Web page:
The brig hoisted French colours and still under a press of sail, fired a gun.
    Five minutes later she fired a broadside and attempted to cross RACOON's hawse, a move which BISSELL countered by putting his helm hard-a-port, although he was doing eight knots at the time, and firing a broadside.
    This brought down the Frenchman's topsails and he ran ashore on the rocks in a small bay and struck his colours.
  • When RACOON came round her stern was nearly in the breakers and from this position she fired her other broadside.
    About half an hour later the Frenchman hoisted his colours again so RACOON made several short tacks past her firing each time until her main mast went over and she fell on her beam ends.
    Mr John THOMPSON, the master offered to go in and burn her but Capt. BISSELL, having seen that she had landed boats full of armed men which were now lining the shore, considered that this would be too hazardous.
  • He later learned that the brig was the MUTINE, armed with eighteen long 18-pounders, and full of men bound for St. Jago from Port au Paix.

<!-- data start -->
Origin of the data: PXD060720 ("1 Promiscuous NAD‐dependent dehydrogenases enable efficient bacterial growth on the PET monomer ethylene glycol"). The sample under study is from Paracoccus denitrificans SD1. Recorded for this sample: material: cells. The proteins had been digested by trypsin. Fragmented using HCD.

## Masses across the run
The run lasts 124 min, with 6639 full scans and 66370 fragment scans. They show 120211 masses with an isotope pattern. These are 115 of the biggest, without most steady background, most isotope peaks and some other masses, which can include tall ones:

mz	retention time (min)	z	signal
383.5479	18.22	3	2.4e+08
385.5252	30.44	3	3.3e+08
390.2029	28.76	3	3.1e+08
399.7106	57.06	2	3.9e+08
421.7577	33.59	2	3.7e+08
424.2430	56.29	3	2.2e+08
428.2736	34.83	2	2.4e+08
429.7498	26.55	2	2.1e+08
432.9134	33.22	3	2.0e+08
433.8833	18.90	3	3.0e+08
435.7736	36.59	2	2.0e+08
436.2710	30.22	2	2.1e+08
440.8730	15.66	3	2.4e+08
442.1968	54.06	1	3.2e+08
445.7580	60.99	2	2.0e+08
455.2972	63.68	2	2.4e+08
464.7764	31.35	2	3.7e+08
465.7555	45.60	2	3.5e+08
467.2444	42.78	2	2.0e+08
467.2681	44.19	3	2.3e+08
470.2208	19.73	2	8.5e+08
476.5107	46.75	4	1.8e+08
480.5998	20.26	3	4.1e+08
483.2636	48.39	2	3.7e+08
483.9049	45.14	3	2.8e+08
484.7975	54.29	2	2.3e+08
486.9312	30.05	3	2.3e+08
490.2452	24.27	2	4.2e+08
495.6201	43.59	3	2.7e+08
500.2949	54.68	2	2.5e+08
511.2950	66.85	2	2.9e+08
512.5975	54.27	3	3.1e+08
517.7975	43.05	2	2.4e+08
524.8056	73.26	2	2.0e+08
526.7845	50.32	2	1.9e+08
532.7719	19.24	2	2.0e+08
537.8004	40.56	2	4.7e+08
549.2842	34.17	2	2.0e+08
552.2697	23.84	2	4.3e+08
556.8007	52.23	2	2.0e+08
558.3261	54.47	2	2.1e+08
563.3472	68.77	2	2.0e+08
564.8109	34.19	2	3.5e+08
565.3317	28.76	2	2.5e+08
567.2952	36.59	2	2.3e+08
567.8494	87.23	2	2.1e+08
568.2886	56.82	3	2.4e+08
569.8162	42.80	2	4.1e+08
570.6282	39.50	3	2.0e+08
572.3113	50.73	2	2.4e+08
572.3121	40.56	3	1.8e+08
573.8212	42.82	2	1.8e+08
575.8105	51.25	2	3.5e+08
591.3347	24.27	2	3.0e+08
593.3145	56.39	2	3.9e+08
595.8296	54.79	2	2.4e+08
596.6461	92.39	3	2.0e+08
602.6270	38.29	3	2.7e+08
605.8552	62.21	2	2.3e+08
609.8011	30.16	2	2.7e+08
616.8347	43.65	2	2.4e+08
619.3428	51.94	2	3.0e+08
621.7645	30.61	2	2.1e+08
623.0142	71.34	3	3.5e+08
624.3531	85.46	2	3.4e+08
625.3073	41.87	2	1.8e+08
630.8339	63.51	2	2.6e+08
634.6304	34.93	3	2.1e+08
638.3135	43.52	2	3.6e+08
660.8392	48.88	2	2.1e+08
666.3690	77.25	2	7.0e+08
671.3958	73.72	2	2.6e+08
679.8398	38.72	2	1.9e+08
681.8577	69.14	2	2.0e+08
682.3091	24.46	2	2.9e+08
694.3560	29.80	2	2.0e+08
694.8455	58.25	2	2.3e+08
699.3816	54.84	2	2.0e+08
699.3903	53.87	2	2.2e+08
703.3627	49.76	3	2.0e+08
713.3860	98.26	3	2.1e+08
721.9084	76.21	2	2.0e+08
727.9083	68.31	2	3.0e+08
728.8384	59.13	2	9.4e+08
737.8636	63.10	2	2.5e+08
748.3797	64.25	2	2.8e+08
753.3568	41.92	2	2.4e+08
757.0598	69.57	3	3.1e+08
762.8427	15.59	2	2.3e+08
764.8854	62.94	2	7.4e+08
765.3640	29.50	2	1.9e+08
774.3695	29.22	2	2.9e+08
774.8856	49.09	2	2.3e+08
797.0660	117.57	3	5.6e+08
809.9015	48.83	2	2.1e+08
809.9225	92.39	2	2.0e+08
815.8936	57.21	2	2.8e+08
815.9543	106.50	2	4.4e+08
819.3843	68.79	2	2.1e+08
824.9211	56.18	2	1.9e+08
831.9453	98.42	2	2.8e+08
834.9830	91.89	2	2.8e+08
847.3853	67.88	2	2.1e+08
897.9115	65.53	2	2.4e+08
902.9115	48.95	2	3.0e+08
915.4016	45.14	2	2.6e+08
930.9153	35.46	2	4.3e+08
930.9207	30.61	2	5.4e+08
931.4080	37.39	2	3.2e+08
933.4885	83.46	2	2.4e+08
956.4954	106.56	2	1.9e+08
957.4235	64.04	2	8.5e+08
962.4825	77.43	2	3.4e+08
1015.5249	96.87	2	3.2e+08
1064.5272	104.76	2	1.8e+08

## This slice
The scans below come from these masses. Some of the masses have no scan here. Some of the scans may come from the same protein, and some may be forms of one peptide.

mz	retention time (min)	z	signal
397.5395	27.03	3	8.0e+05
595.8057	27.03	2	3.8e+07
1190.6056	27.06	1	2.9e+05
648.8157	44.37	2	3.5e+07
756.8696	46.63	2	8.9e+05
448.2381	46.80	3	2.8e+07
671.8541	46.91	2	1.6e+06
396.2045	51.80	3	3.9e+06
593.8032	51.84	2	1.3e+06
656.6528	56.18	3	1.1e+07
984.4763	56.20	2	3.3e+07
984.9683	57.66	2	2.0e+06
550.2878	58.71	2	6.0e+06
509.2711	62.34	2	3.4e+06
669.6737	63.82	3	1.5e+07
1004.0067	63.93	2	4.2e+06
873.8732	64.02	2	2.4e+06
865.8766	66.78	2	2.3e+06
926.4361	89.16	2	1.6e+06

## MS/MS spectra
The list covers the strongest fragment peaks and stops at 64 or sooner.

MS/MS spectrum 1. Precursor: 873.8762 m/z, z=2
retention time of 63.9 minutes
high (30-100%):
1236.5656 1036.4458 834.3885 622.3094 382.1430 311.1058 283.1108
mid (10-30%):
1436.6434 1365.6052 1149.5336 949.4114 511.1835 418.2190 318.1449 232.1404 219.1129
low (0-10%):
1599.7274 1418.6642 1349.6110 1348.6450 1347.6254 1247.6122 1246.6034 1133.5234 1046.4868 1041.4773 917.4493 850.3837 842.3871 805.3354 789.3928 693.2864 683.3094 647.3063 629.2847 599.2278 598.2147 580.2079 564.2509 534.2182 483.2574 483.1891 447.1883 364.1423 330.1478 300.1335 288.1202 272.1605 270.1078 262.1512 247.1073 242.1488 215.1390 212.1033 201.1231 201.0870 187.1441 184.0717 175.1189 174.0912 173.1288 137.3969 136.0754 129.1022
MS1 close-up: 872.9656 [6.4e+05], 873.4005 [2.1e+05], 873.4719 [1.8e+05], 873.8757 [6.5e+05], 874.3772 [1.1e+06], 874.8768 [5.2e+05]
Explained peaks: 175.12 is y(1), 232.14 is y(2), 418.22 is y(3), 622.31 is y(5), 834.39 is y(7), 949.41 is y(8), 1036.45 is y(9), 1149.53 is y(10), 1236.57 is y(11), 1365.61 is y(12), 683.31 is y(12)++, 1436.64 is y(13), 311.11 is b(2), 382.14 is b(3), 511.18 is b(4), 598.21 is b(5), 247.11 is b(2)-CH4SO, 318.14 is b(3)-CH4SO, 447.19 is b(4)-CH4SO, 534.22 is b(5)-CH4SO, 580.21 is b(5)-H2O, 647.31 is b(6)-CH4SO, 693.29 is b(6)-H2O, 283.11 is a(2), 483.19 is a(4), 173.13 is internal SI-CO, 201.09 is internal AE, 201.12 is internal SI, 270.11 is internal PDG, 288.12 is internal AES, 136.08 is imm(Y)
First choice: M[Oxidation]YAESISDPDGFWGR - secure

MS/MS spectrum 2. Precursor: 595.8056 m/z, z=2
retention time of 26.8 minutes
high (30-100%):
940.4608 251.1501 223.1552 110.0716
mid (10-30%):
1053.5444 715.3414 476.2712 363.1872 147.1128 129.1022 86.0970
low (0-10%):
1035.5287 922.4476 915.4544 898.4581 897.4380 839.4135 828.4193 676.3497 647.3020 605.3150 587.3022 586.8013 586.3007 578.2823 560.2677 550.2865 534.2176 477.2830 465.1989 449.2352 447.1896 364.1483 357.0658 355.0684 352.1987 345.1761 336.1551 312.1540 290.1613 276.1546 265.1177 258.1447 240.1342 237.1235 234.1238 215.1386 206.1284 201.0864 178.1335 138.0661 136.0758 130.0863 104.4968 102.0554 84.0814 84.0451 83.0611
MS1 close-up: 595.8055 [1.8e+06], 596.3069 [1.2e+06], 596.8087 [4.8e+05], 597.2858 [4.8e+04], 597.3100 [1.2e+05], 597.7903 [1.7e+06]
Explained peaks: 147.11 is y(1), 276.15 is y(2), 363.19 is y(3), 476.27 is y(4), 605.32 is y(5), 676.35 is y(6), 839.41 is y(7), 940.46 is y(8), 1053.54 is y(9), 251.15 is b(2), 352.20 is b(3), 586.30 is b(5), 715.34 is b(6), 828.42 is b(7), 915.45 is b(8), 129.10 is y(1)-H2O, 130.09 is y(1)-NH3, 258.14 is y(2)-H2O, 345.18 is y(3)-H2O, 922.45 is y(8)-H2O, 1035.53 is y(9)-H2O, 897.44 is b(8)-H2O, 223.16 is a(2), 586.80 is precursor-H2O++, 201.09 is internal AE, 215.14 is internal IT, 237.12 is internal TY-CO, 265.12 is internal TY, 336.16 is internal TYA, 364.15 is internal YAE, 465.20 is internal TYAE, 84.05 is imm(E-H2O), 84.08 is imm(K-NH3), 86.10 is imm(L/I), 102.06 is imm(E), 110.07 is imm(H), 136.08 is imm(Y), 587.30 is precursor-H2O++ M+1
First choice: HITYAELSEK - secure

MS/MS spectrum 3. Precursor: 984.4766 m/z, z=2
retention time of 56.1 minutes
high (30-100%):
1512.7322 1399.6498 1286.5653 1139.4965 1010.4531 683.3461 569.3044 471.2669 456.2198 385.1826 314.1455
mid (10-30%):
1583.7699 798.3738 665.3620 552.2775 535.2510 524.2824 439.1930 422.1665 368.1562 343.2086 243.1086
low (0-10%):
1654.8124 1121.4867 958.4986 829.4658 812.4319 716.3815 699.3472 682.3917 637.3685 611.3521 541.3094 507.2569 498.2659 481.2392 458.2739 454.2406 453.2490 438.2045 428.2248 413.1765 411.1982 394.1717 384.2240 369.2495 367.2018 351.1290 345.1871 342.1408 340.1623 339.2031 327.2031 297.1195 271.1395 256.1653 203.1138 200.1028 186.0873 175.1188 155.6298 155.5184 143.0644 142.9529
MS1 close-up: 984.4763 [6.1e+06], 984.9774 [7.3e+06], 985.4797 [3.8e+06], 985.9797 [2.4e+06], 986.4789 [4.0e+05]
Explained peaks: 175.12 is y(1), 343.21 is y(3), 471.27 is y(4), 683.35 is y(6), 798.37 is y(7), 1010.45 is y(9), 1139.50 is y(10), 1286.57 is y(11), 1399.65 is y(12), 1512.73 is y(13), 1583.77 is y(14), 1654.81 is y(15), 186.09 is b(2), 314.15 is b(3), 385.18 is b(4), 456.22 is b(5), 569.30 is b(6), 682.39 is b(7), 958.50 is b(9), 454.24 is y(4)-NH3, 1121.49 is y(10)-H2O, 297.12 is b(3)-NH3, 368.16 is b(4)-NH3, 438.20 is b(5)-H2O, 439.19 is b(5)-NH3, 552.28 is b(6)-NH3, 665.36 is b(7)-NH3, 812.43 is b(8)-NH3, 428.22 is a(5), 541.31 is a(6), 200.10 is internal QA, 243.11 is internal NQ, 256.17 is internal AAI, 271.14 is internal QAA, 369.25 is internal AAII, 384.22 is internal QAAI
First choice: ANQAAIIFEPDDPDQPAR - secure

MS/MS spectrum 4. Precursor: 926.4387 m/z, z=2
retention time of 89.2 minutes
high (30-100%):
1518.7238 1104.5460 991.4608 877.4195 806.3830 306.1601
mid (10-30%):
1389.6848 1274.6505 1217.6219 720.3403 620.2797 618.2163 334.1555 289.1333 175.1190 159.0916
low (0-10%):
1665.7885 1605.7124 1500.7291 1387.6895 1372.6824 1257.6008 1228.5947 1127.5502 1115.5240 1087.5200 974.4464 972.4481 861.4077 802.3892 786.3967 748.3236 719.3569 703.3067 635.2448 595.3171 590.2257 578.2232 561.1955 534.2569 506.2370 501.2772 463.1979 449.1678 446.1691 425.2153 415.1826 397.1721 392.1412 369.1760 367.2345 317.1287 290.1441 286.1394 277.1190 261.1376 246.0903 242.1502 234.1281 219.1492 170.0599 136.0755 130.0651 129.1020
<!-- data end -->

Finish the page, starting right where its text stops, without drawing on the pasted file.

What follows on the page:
• At the time RACOON had both lieutenants and 42 men absent in prizes and Lieut. WRIGHT, who was in one of them, made every effort to catch the French schooner which had been in company at the start of the action but she escaped.
  • On the evening of 13 October 1803 BISSELL observed a number of vessels hauling towards Cumberland Harbour in Cuba so, having heard of the French evacuation of Port-au-Prince in Haiti, he anchored in a small bay to wait for them to pass.
    At dawn on the 14th. he discovered 8 or 9 sail nearly becalmed.
    RACOON, with a land wind, attacked a gun-brig LA PETITE FILLE which struck after a broadside or two had been fired at her.
    Capt. BISSELL had only time to to send an officer and a few men to secure her before turning his attention to a cutter and a schooner which were firing at him and manoeuvring to board at bow and stern.
    He fired a broadside at the cutter, then wore and fired the other at the schooner, keeping up this running fight for more than an hour until the cutter, beaten to a wreck, struck her colours.